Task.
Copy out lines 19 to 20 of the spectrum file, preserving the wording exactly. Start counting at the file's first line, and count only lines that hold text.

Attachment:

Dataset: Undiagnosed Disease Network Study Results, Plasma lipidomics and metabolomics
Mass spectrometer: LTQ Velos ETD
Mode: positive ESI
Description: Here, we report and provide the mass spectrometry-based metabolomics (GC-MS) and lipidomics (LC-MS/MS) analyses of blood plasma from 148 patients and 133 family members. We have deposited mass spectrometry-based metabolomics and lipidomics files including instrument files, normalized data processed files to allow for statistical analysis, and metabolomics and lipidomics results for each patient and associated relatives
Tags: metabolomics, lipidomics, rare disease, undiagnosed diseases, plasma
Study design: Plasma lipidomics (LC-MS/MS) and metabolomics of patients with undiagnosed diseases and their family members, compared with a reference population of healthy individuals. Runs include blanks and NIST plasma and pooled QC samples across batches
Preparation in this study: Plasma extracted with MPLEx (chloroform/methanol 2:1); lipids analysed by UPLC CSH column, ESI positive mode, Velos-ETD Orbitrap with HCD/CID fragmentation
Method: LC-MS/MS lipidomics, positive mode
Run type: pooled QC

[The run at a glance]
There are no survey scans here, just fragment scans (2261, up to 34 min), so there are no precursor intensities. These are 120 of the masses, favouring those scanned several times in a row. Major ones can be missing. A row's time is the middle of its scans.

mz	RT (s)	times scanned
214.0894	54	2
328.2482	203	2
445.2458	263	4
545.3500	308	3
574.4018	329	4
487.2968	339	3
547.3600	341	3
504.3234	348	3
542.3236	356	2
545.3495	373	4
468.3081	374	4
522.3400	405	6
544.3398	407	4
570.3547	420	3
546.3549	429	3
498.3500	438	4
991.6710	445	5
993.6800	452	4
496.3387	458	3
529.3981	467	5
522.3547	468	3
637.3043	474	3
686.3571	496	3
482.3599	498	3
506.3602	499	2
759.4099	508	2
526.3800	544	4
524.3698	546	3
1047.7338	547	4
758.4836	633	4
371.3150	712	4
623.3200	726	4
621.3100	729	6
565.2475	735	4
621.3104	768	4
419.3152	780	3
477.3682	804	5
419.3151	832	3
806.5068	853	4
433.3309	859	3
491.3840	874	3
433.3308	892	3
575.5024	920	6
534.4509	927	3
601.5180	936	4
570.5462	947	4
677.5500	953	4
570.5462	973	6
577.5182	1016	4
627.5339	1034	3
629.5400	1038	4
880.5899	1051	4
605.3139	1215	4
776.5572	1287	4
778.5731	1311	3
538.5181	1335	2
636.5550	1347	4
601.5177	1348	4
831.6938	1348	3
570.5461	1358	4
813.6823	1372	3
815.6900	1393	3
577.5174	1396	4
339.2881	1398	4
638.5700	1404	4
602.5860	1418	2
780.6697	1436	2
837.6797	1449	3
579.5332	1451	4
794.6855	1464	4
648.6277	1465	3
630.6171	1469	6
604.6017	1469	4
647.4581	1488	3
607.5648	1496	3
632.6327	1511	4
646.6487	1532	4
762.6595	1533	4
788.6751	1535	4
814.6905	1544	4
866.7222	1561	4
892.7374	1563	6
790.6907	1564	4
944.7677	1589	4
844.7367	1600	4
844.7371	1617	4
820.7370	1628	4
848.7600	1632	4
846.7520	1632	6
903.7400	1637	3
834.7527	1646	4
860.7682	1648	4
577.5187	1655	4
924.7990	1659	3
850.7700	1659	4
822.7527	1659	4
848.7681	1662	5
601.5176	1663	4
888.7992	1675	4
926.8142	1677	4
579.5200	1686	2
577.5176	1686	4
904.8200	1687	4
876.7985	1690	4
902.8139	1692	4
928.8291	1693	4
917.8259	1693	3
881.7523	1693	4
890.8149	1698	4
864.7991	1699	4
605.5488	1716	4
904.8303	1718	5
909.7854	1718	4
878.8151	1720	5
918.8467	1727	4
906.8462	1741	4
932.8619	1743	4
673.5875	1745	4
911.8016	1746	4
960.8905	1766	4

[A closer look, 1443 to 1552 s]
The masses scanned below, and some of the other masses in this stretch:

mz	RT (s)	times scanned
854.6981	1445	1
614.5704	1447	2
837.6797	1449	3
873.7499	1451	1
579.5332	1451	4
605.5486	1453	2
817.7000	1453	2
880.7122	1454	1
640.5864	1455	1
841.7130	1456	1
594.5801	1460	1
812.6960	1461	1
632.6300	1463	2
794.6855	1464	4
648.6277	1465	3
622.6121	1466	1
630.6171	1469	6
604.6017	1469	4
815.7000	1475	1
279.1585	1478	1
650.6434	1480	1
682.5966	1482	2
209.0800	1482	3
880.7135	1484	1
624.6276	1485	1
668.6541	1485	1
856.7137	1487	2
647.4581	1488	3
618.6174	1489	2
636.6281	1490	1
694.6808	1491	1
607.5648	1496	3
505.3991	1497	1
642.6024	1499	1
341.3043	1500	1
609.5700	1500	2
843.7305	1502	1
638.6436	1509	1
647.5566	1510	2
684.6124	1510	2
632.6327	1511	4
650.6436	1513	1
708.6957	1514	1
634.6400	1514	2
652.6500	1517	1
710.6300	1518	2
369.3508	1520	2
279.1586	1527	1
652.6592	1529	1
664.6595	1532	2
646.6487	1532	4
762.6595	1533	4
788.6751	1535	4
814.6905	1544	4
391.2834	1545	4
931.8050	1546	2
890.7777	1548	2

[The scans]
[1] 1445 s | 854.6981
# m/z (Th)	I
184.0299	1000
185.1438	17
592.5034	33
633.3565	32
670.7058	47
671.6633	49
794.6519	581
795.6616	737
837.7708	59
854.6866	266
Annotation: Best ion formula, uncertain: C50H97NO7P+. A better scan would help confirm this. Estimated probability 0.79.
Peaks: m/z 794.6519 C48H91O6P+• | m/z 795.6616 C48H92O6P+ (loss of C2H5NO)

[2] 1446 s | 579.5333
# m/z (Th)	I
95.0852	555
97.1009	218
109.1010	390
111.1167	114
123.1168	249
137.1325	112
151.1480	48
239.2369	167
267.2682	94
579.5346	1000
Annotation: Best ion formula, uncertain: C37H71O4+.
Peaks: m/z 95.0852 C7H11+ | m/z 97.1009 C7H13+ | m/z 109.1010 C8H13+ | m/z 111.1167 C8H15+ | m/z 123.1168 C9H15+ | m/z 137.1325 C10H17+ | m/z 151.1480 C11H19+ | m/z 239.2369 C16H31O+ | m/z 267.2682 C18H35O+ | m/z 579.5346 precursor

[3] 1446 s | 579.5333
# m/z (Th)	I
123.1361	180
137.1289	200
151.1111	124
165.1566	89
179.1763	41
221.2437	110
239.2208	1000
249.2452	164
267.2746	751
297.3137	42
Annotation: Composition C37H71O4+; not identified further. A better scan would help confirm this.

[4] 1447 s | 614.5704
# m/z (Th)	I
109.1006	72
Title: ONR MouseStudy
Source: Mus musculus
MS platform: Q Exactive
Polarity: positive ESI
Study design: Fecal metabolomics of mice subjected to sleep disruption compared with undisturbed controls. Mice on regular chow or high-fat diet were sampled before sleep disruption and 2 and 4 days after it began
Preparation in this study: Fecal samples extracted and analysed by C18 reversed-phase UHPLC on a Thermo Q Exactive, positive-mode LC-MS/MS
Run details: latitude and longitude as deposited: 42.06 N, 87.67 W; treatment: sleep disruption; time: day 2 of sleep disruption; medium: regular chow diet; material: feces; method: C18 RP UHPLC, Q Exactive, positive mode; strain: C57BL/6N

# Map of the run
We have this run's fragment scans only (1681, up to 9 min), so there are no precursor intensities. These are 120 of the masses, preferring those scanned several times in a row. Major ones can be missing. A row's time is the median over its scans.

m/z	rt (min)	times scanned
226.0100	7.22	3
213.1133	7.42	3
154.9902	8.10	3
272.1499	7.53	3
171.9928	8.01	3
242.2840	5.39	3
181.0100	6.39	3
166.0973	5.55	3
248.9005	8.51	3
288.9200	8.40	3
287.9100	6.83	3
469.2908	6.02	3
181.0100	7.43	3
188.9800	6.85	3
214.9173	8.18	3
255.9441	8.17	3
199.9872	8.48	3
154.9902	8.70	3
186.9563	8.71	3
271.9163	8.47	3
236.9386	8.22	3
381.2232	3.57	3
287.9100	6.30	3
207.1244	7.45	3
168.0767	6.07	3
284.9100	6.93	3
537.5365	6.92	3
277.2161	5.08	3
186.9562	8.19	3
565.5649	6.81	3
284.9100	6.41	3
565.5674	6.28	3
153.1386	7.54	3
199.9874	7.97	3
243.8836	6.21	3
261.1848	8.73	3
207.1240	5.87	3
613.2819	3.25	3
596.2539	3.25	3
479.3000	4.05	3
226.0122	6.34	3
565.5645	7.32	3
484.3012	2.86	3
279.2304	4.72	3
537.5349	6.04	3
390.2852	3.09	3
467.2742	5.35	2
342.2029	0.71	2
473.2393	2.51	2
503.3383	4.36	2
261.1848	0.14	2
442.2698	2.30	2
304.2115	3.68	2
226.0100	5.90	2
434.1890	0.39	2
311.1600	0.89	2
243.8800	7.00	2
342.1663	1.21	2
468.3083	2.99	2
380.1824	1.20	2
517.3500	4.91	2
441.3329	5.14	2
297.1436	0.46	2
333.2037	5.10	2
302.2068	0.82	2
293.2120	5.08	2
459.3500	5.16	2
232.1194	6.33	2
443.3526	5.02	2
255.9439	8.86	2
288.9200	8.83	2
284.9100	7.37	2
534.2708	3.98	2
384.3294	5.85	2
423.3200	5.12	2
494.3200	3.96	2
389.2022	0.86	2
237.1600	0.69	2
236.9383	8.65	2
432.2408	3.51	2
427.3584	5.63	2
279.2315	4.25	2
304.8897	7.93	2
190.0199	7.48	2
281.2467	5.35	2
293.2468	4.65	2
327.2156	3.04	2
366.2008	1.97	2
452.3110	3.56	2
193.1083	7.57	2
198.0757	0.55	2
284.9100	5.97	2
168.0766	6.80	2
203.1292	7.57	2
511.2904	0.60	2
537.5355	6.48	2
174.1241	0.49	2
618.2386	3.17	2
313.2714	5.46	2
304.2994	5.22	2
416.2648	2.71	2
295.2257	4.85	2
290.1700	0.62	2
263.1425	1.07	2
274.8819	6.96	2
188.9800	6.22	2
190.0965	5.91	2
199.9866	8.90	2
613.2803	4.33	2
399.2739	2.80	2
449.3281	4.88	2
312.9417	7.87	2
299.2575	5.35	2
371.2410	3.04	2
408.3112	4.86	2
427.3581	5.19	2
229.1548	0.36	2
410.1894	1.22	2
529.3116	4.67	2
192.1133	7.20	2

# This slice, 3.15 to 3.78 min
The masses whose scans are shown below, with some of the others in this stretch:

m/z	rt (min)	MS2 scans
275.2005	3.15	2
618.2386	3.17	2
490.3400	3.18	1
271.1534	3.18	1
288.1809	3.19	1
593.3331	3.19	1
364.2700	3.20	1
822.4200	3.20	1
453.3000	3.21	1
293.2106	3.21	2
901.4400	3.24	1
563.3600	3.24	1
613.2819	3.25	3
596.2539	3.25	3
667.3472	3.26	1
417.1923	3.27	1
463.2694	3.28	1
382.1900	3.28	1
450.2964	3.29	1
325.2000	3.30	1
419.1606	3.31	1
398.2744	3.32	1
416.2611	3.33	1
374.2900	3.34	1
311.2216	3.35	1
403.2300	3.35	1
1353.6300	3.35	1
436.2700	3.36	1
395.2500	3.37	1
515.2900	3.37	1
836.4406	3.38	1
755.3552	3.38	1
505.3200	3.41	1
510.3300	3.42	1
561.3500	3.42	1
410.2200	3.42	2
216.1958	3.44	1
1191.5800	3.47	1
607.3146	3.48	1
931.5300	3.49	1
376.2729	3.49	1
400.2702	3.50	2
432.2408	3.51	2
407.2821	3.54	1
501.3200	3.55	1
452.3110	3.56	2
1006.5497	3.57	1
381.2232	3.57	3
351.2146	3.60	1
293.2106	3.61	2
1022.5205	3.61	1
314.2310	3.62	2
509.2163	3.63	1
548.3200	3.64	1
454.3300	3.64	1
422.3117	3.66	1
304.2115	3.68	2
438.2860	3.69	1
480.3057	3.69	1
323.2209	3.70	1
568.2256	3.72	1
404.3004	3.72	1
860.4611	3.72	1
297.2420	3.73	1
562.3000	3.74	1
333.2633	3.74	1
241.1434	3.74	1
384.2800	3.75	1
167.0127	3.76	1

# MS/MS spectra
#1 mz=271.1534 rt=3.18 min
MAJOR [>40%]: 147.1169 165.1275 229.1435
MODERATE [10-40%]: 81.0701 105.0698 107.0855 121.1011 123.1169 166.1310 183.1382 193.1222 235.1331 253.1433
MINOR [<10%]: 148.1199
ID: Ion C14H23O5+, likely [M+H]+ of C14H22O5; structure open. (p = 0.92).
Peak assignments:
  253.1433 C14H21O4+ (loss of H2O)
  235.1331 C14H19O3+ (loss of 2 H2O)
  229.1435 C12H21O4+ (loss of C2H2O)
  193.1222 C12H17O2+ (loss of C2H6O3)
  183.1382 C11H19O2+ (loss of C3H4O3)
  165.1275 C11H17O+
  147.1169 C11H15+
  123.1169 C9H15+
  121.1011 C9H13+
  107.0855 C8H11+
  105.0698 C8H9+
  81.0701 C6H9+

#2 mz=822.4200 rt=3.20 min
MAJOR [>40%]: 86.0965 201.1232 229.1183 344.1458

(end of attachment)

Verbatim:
547.3600	341	3
504.3234	348	3